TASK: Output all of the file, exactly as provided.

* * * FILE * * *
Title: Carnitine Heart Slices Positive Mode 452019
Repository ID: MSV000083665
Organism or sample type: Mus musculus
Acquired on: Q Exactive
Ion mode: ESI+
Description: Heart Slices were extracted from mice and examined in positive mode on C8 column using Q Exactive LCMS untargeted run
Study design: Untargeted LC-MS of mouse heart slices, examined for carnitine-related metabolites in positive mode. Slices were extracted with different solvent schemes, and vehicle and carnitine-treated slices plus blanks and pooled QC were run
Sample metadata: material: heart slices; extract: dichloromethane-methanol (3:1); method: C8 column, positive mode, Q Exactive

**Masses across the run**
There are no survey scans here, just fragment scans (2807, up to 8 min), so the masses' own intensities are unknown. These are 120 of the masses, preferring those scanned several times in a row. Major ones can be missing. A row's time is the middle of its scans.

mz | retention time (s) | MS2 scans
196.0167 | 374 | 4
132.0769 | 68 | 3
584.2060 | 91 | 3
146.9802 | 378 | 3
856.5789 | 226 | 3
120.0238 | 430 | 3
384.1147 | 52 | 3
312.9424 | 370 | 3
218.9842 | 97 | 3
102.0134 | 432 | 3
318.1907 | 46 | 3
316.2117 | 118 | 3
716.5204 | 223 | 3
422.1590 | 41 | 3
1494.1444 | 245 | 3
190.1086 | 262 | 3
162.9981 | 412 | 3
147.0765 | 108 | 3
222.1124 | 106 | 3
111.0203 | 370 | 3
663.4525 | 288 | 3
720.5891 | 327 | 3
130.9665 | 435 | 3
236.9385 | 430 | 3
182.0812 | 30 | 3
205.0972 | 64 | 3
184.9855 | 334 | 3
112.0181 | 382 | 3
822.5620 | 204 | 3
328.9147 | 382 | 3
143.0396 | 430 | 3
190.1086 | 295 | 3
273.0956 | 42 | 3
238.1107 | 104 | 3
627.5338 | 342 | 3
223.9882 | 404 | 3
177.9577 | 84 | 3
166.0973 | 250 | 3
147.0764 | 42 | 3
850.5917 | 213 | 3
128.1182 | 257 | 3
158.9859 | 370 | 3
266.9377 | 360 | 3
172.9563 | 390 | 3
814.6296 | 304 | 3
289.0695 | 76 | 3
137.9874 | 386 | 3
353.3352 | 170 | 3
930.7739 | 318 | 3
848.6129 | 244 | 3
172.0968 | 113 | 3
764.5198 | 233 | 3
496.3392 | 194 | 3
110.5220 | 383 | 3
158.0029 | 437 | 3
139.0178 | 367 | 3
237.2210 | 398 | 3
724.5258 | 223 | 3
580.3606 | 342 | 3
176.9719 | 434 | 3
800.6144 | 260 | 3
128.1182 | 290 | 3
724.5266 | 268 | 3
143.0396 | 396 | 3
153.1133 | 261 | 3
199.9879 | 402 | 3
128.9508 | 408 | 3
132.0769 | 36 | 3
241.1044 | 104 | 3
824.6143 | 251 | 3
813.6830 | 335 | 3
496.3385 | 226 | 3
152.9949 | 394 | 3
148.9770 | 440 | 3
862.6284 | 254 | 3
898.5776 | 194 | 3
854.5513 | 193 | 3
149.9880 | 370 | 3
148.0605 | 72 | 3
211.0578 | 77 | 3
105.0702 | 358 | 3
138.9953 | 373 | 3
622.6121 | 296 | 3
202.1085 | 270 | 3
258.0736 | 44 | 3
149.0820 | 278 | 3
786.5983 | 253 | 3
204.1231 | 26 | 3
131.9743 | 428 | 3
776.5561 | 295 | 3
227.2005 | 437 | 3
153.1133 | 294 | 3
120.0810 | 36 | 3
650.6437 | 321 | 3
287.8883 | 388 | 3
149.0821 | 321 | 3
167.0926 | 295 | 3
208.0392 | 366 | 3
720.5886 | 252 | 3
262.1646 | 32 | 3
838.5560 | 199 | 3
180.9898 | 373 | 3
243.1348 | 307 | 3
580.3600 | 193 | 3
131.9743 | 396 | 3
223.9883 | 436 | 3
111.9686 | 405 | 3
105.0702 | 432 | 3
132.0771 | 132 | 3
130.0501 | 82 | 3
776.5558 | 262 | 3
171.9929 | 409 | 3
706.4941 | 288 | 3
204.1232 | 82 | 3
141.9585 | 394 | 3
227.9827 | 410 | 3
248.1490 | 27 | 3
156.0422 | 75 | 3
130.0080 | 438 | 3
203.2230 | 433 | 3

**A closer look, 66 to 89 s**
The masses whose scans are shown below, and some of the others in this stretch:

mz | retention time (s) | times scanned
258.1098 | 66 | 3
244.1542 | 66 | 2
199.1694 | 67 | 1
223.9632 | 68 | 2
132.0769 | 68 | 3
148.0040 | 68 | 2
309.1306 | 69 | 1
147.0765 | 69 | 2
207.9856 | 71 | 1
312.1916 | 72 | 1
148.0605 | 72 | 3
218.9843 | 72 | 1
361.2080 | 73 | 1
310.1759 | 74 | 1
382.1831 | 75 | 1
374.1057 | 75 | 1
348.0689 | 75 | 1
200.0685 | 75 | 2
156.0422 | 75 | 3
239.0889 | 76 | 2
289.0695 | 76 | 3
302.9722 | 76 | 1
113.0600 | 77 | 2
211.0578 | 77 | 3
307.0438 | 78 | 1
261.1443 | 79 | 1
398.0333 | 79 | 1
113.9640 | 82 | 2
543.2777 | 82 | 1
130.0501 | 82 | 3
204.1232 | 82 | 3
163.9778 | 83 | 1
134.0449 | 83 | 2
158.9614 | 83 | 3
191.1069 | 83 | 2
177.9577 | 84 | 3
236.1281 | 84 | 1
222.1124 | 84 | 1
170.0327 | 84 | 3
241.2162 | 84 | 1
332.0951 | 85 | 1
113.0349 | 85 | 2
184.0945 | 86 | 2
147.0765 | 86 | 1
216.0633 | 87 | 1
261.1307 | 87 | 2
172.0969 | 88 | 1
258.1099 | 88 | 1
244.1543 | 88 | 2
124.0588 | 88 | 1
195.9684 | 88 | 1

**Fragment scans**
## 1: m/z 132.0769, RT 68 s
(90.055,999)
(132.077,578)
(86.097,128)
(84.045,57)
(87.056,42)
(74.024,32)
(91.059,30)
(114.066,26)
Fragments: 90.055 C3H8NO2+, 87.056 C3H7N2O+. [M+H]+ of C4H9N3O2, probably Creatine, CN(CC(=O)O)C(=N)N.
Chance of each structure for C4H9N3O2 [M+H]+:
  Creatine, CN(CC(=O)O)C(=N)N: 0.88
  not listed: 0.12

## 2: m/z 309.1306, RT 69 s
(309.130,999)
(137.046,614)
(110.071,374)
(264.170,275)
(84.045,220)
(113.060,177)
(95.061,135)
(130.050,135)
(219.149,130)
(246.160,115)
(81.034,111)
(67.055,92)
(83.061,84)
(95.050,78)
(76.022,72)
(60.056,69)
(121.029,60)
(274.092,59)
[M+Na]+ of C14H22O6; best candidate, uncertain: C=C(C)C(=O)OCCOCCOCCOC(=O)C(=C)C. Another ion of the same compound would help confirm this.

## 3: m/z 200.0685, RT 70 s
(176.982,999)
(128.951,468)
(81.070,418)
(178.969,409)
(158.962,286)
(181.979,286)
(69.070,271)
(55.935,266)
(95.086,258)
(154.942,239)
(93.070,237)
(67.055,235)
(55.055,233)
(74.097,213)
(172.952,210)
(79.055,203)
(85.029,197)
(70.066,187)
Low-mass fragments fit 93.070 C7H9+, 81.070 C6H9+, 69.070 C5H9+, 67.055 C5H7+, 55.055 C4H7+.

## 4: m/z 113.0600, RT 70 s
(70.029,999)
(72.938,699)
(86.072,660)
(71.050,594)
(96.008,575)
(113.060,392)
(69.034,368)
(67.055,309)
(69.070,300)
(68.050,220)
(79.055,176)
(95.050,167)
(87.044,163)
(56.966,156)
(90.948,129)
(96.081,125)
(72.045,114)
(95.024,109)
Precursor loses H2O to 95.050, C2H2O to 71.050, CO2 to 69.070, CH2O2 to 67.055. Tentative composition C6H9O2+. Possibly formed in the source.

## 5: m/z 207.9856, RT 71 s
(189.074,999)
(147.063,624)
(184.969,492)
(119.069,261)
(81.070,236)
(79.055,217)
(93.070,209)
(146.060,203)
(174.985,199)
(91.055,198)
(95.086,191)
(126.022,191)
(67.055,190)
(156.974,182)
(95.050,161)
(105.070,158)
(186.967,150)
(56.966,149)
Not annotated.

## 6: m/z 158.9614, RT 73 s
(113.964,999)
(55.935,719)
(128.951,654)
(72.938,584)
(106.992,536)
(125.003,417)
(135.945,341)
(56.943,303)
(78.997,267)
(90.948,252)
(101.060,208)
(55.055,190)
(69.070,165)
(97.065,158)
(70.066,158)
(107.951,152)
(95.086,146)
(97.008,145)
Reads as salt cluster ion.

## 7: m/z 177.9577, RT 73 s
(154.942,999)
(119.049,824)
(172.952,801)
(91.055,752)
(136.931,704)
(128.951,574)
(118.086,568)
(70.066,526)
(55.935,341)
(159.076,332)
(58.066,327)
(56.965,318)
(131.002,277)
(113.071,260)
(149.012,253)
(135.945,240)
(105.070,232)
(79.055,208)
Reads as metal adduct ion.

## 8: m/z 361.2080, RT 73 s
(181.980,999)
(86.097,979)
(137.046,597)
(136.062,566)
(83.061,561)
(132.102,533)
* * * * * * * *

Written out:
Title: Carnitine Heart Slices Positive Mode 452019
Repository ID: MSV000083665
Organism or sample type: Mus musculus
Acquired on: Q Exactive
Ion mode: ESI+
Description: Heart Slices were extracted from mice and examined in positive mode on C8 column using Q Exactive LCMS untargeted run
Study design: Untargeted LC-MS of mouse heart slices, examined for carnitine-related metabolites in positive mode. Slices were extracted with different solvent schemes, and vehicle and carnitine-treated slices plus blanks and pooled QC were run
Sample metadata: material: heart slices; extract: dichloromethane-methanol (3:1); method: C8 column, positive mode, Q Exactive

**Masses across the run**
There are no survey scans here, just fragment scans (2807, up to 8 min), so the masses' own intensities are unknown. These are 120 of the masses, preferring those scanned several times in a row. Major ones can be missing. A row's time is the middle of its scans.

mz | retention time (s) | MS2 scans
196.0167 | 374 | 4
132.0769 | 68 | 3
584.2060 | 91 | 3
146.9802 | 378 | 3
856.5789 | 226 | 3
120.0238 | 430 | 3
384.1147 | 52 | 3
312.9424 | 370 | 3
218.9842 | 97 | 3
102.0134 | 432 | 3
318.1907 | 46 | 3
316.2117 | 118 | 3
716.5204 | 223 | 3
422.1590 | 41 | 3
1494.1444 | 245 | 3
190.1086 | 262 | 3
162.9981 | 412 | 3
147.0765 | 108 | 3
222.1124 | 106 | 3
111.0203 | 370 | 3
663.4525 | 288 | 3
720.5891 | 327 | 3
130.9665 | 435 | 3
236.9385 | 430 | 3
182.0812 | 30 | 3
205.0972 | 64 | 3
184.9855 | 334 | 3
112.0181 | 382 | 3
822.5620 | 204 | 3
328.9147 | 382 | 3
143.0396 | 430 | 3
190.1086 | 295 | 3
273.0956 | 42 | 3
238.1107 | 104 | 3
627.5338 | 342 | 3
223.9882 | 404 | 3
177.9577 | 84 | 3
166.0973 | 250 | 3
147.0764 | 42 | 3
850.5917 | 213 | 3
128.1182 | 257 | 3
158.9859 | 370 | 3
266.9377 | 360 | 3
172.9563 | 390 | 3
814.6296 | 304 | 3
289.0695 | 76 | 3
137.9874 | 386 | 3
353.3352 | 170 | 3
930.7739 | 318 | 3
848.6129 | 244 | 3
172.0968 | 113 | 3
764.5198 | 233 | 3
496.3392 | 194 | 3
110.5220 | 383 | 3
158.0029 | 437 | 3
139.0178 | 367 | 3
237.2210 | 398 | 3
724.5258 | 223 | 3
580.3606 | 342 | 3
176.9719 | 434 | 3
800.6144 | 260 | 3
128.1182 | 290 | 3
724.5266 | 268 | 3
143.0396 | 396 | 3
153.1133 | 261 | 3
199.9879 | 402 | 3
128.9508 | 408 | 3
132.0769 | 36 | 3
241.1044 | 104 | 3
824.6143 | 251 | 3
813.6830 | 335 | 3
496.3385 | 226 | 3
152.9949 | 394 | 3
148.9770 | 440 | 3
862.6284 | 254 | 3
898.5776 | 194 | 3
854.5513 | 193 | 3
149.9880 | 370 | 3
148.0605 | 72 | 3
211.0578 | 77 | 3
105.0702 | 358 | 3
138.9953 | 373 | 3
622.6121 | 296 | 3
202.1085 | 270 | 3
258.0736 | 44 | 3
149.0820 | 278 | 3
786.5983 | 253 | 3
204.1231 | 26 | 3
131.9743 | 428 | 3
776.5561 | 295 | 3
227.2005 | 437 | 3
153.1133 | 294 | 3
120.0810 | 36 | 3
650.6437 | 321 | 3
287.8883 | 388 | 3
149.0821 | 321 | 3
167.0926 | 295 | 3
208.0392 | 366 | 3
720.5886 | 252 | 3
262.1646 | 32 | 3
838.5560 | 199 | 3
180.9898 | 373 | 3
243.1348 | 307 | 3
580.3600 | 193 | 3
131.9743 | 396 | 3
223.9883 | 436 | 3
111.9686 | 405 | 3
105.0702 | 432 | 3
132.0771 | 132 | 3
130.0501 | 82 | 3
776.5558 | 262 | 3
171.9929 | 409 | 3
706.4941 | 288 | 3
204.1232 | 82 | 3
141.9585 | 394 | 3
227.9827 | 410 | 3
248.1490 | 27 | 3
156.0422 | 75 | 3
130.0080 | 438 | 3
203.2230 | 433 | 3

**A closer look, 66 to 89 s**
The masses whose scans are shown below, and some of the others in this stretch:

mz | retention time (s) | times scanned
258.1098 | 66 | 3
244.1542 | 66 | 2
199.1694 | 67 | 1
223.9632 | 68 | 2
132.0769 | 68 | 3
148.0040 | 68 | 2
309.1306 | 69 | 1
147.0765 | 69 | 2
207.9856 | 71 | 1
312.1916 | 72 | 1
148.0605 | 72 | 3
218.9843 | 72 | 1
361.2080 | 73 | 1
310.1759 | 74 | 1
382.1831 | 75 | 1
374.1057 | 75 | 1
348.0689 | 75 | 1
200.0685 | 75 | 2
156.0422 | 75 | 3
239.0889 | 76 | 2
289.0695 | 76 | 3
302.9722 | 76 | 1
113.0600 | 77 | 2
211.0578 | 77 | 3
307.0438 | 78 | 1
261.1443 | 79 | 1
398.0333 | 79 | 1
113.9640 | 82 | 2
543.2777 | 82 | 1
130.0501 | 82 | 3
204.1232 | 82 | 3
163.9778 | 83 | 1
134.0449 | 83 | 2
158.9614 | 83 | 3
191.1069 | 83 | 2
177.9577 | 84 | 3
236.1281 | 84 | 1
222.1124 | 84 | 1
170.0327 | 84 | 3
241.2162 | 84 | 1
332.0951 | 85 | 1
113.0349 | 85 | 2
184.0945 | 86 | 2
147.0765 | 86 | 1
216.0633 | 87 | 1
261.1307 | 87 | 2
172.0969 | 88 | 1
258.1099 | 88 | 1
244.1543 | 88 | 2
124.0588 | 88 | 1
195.9684 | 88 | 1

**Fragment scans**
## 1: m/z 132.0769, RT 68 s
(90.055,999)
(132.077,578)
(86.097,128)
(84.045,57)
(87.056,42)
(74.024,32)
(91.059,30)
(114.066,26)
Fragments: 90.055 C3H8NO2+, 87.056 C3H7N2O+. [M+H]+ of C4H9N3O2, probably Creatine, CN(CC(=O)O)C(=N)N.
Chance of each structure for C4H9N3O2 [M+H]+:
  Creatine, CN(CC(=O)O)C(=N)N: 0.88
  not listed: 0.12

## 2: m/z 309.1306, RT 69 s
(309.130,999)
(137.046,614)
(110.071,374)
(264.170,275)
(84.045,220)
(113.060,177)
(95.061,135)
(130.050,135)
(219.149,130)
(246.160,115)
(81.034,111)
(67.055,92)
(83.061,84)
(95.050,78)
(76.022,72)
(60.056,69)
(121.029,60)
(274.092,59)
[M+Na]+ of C14H22O6; best candidate, uncertain: C=C(C)C(=O)OCCOCCOCCOC(=O)C(=C)C. Another ion of the same compound would help confirm this.

## 3: m/z 200.0685, RT 70 s
(176.982,999)
(128.951,468)
(81.070,418)
(178.969,409)
(158.962,286)
(181.979,286)
(69.070,271)
(55.935,266)
(95.086,258)
(154.942,239)
(93.070,237)
(67.055,235)
(55.055,233)
(74.097,213)
(172.952,210)
(79.055,203)
(85.029,197)
(70.066,187)
Low-mass fragments fit 93.070 C7H9+, 81.070 C6H9+, 69.070 C5H9+, 67.055 C5H7+, 55.055 C4H7+.

## 4: m/z 113.0600, RT 70 s
(70.029,999)
(72.938,699)
(86.072,660)
(71.050,594)
(96.008,575)
(113.060,392)
(69.034,368)
(67.055,309)
(69.070,300)
(68.050,220)
(79.055,176)
(95.050,167)
(87.044,163)
(56.966,156)
(90.948,129)
(96.081,125)
(72.045,114)
(95.024,109)
Precursor loses H2O to 95.050, C2H2O to 71.050, CO2 to 69.070, CH2O2 to 67.055. Tentative composition C6H9O2+. Possibly formed in the source.

## 5: m/z 207.9856, RT 71 s
(189.074,999)
(147.063,624)
(184.969,492)
(119.069,261)
(81.070,236)
(79.055,217)
(93.070,209)
(146.060,203)
(174.985,199)
(91.055,198)
(95.086,191)
(126.022,191)
(67.055,190)
(156.974,182)
(95.050,161)
(105.070,158)
(186.967,150)
(56.966,149)
Not annotated.

## 6: m/z 158.9614, RT 73 s
(113.964,999)
(55.935,719)
(128.951,654)
(72.938,584)
(106.992,536)
(125.003,417)
(135.945,341)
(56.943,303)
(78.997,267)
(90.948,252)
(101.060,208)
(55.055,190)
(69.070,165)
(97.065,158)
(70.066,158)
(107.951,152)
(95.086,146)
(97.008,145)
Reads as salt cluster ion.

## 7: m/z 177.9577, RT 73 s
(154.942,999)
(119.049,824)
(172.952,801)
(91.055,752)
(136.931,704)
(128.951,574)
(118.086,568)
(70.066,526)
(55.935,341)
(159.076,332)
(58.066,327)
(56.965,318)
(131.002,277)
(113.071,260)
(149.012,253)
(135.945,240)
(105.070,232)
(79.055,208)
Reads as metal adduct ion.

## 8: m/z 361.2080, RT 73 s
(181.980,999)
(86.097,979)
(137.046,597)
(136.062,566)
(83.061,561)
(132.102,533)